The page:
Friends News

Support Our Friends at Doggie Style

Dr. Teich has known Krista Heinz and friends for many years. Doggie Style on 18th Street, NW, is one of the main sources of Brian’s toys and is a great place for grooming and dog food, too. As a small business, Krista will bend over backwards to see that you and hour dog are happy. It’s what we small business people do. Below is a bit more information about Doggie Style directly from their website.


Doggie Style Bakery, Boutique & Pet Spa opened in 2002 with one goal: to provide a local alternative to big-box pet stores. Long before “going green” was popular, Doggy Style Bakery, Boutique & Pet Spa was finding as many products as we could that were made by ethically-sound, privately-owned companies and offering them to our customers.

From all-natural pet foods (none of which were affected by the May 2007 pet food recall) to the chemical-free shampoos and grooming products, Doggy Style is a store that you can trust to offer only the best for your pet.

Look around at your local pet store today and there are lots of treats that are labeled as ‘natural’ or ‘organic’ and more and more are made in the USA. But when we started out, this was not the case.

Today, Doggy Style Bakery provides a wide range of hand-made treats that will make YOUR mouth water. Doggy Style’s hand-made treats are one of the many reason that our customers love us. And, more than a few times, our canine friends have broken free from their owners and headed straight for our bakery! From birthday cakes (which are made fresh to order) to everyday treats, Doggy Style Bakery’s treats are loved by our canine companions…and you can be sure that they are good for them too.

We know that you need more than treats to raise a healthy puppy, so we’ve sniffed out all kinds of cute, eco-friendly, all-natural, and organic products to offer to your pooch. We even found quite a few for your cat!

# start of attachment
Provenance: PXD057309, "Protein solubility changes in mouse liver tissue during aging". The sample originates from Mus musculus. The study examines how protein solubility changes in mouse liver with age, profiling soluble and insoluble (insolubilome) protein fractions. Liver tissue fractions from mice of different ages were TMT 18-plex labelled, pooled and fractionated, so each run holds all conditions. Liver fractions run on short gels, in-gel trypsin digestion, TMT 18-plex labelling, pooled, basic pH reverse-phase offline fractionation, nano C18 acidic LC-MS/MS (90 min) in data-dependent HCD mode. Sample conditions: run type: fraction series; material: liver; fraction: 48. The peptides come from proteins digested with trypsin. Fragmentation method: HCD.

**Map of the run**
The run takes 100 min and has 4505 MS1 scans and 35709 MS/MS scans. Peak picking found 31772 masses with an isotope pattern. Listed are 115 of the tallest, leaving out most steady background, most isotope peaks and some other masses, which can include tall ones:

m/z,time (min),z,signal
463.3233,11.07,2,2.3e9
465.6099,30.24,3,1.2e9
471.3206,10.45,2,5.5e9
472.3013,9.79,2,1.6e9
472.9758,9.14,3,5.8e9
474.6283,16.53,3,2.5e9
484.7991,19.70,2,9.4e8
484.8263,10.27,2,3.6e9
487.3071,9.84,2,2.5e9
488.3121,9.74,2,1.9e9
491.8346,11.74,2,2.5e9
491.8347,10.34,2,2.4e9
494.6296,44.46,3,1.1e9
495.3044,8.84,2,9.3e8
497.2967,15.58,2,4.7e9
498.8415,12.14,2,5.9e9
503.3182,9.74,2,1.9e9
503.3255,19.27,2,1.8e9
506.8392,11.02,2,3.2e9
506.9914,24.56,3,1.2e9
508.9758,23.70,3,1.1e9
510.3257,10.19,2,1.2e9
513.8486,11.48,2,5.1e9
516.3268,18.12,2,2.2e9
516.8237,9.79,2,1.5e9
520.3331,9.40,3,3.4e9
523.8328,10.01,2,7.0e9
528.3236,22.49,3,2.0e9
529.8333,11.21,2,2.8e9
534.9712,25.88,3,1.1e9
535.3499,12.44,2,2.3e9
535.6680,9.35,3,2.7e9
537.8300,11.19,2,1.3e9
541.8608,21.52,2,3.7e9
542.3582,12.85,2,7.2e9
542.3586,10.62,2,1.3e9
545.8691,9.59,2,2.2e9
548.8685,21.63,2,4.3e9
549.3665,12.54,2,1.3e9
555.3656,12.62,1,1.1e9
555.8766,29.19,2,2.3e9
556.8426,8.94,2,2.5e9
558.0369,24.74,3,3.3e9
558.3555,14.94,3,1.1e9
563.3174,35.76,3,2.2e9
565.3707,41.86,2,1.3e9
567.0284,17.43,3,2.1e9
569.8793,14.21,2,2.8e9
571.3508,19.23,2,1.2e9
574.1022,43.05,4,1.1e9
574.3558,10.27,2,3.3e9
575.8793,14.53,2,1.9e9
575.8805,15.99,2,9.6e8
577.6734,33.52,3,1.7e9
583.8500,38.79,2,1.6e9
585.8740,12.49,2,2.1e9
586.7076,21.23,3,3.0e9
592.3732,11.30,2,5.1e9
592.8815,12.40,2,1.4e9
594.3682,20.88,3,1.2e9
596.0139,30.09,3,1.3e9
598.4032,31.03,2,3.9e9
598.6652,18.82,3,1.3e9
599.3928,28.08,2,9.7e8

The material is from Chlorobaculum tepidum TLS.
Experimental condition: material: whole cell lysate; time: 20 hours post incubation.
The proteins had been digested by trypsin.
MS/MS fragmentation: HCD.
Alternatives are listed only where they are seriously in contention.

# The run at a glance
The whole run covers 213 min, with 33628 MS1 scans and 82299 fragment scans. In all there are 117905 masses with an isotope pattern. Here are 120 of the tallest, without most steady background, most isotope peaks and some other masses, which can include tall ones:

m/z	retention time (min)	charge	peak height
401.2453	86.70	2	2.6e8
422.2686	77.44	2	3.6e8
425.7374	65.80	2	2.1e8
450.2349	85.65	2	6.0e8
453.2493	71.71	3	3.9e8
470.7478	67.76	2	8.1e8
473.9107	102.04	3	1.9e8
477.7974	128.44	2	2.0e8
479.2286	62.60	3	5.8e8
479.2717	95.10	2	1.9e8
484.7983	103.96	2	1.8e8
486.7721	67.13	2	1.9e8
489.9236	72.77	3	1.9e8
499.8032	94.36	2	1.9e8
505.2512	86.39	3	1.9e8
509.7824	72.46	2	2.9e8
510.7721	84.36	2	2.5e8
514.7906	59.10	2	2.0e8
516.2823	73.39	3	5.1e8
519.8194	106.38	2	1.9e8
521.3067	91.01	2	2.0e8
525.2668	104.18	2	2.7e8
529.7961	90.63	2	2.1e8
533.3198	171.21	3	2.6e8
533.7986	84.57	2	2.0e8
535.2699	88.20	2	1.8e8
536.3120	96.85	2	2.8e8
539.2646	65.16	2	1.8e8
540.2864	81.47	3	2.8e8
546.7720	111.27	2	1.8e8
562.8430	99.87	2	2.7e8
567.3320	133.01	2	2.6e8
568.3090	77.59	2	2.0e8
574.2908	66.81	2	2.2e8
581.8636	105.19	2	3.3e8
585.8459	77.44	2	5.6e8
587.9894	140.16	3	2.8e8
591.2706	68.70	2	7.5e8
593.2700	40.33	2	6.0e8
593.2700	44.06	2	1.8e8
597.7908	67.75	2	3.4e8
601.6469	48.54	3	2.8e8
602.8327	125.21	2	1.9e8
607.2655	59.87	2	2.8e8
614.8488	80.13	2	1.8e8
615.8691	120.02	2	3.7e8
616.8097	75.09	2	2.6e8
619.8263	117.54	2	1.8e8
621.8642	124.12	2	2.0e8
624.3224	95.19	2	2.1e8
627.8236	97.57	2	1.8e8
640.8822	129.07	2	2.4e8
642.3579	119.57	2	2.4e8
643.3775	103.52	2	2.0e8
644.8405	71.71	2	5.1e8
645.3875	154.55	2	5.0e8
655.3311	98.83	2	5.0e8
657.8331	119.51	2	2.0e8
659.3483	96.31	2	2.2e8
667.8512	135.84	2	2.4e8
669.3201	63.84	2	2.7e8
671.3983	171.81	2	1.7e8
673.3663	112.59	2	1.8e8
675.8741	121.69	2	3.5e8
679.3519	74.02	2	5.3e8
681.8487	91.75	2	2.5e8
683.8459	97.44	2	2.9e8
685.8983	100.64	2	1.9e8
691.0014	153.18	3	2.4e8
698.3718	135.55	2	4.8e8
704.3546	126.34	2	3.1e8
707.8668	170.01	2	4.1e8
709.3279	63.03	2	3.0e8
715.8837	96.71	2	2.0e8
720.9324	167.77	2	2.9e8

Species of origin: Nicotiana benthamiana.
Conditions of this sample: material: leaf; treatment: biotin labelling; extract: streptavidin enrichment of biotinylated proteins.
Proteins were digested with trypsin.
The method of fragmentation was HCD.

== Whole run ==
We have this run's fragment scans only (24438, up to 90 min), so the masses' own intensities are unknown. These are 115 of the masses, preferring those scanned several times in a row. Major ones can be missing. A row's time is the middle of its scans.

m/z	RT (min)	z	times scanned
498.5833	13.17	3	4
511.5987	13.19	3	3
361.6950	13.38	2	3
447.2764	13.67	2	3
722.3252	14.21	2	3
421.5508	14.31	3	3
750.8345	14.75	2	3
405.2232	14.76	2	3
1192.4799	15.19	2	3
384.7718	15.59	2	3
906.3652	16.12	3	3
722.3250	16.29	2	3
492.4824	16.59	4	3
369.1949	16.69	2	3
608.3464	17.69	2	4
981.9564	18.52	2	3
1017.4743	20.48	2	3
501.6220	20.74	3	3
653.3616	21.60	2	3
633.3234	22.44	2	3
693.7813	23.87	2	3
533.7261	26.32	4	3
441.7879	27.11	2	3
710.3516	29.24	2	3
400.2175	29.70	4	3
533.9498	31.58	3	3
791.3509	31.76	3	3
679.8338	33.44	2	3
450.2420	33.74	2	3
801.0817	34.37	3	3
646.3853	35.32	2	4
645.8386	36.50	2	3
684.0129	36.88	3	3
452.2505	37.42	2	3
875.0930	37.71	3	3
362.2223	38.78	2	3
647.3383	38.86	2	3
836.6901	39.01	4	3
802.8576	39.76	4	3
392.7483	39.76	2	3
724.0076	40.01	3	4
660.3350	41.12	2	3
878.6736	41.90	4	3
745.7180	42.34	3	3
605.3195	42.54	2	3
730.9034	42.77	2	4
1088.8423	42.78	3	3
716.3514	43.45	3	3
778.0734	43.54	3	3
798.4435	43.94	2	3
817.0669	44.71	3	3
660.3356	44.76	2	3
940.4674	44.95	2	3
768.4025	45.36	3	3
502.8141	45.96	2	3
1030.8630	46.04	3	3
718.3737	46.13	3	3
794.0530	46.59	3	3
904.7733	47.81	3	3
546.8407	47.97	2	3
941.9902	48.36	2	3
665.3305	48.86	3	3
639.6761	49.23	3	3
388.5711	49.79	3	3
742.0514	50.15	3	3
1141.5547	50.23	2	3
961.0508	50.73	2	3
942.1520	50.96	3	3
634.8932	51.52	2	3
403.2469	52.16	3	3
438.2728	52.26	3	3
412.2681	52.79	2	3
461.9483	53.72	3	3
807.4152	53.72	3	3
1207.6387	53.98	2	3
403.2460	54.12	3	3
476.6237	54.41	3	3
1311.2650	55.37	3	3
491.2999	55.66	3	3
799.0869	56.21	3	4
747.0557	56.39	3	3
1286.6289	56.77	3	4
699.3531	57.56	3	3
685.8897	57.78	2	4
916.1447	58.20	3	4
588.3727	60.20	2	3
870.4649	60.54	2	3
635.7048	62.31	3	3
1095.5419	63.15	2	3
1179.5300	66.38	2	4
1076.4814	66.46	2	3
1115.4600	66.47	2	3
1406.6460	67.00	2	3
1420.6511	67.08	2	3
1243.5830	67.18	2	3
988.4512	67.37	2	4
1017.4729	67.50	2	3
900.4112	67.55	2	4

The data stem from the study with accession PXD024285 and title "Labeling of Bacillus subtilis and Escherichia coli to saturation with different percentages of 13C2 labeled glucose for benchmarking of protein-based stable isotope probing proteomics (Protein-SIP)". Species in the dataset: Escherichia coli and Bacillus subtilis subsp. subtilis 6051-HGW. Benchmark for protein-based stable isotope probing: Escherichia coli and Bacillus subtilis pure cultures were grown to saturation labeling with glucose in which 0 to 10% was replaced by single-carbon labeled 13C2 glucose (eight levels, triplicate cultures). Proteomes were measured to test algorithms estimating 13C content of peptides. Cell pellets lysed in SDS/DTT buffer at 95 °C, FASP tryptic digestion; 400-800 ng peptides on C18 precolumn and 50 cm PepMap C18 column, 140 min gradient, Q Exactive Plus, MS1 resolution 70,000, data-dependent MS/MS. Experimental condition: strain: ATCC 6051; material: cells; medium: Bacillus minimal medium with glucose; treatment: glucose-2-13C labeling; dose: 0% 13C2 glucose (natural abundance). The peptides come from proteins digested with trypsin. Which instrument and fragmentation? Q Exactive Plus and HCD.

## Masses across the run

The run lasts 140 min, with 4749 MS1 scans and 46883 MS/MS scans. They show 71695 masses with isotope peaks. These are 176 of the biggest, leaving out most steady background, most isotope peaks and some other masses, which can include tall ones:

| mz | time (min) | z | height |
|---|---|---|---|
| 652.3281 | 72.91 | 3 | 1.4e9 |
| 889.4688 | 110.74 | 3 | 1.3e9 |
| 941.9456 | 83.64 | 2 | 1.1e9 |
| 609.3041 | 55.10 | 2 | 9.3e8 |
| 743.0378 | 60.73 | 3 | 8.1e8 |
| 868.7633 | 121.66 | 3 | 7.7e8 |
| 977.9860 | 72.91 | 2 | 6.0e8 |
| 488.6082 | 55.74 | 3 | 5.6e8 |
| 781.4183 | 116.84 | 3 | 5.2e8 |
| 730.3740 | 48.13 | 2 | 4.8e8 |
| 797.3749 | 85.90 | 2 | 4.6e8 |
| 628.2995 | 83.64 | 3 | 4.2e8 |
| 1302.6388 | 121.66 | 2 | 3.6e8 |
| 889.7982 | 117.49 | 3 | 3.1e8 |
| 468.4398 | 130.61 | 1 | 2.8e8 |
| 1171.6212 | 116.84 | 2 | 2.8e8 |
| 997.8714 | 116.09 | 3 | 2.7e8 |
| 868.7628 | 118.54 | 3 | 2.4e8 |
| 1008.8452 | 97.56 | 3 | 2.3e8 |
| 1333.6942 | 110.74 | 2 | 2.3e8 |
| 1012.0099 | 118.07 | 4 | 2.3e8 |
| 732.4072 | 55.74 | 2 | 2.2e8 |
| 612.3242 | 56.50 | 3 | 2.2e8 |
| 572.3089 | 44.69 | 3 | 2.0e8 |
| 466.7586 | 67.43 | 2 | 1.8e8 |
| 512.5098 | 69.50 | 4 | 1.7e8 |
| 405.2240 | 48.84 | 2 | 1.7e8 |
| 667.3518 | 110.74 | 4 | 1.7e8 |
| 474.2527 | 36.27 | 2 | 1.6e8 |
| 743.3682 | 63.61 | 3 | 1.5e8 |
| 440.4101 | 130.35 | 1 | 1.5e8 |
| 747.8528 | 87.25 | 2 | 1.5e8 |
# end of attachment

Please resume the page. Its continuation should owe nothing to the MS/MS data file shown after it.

All of the dog and cat foods, and the dog chews (such as Bully Sticks, Pig’s Ears, and even Rawhides) that we carry are all-natural, contain no by-products, and most are manufactured right here in the United States. They are the types of foods that you would eat, just made for your dog or cat.

Our toys, apparel, designer bowls, beds, leashes and collars are all carefully chosen. Many of these products are manufactured in the United States.

When you bring your dog for grooming at Doggy Style Pet Spa, our first goal is to ensure that he or she has a positive experience with us. We use all-natural, chemical-free shampoos and products at no extra charge to you. We do not use cage dryers, eliminating the concern that your pet may overheat during the grooming process. We also provide an open environment for your pet where he or she can see what’s happening at all times and where we can keep a watchful eye on them as well.

To make the grooming process even easier on your pet, we recommend a ‘socialization’ visit the first time they visit us. This is a 10-15 minute visit where your dog is brought into the grooming room and allowed to simply acclimate to the environment. Your dog is then returned to you without any grooming. This allows your dog to have a positive experience with us on the first visit and makes being left with us in the future less stressful on your pet. This is not necessary, but it is a FREE service, and one that we recommend.

Call or TEXT us today at 202-667-0595 to book an appointment or with any questions about our bakery, boutique or pet spa.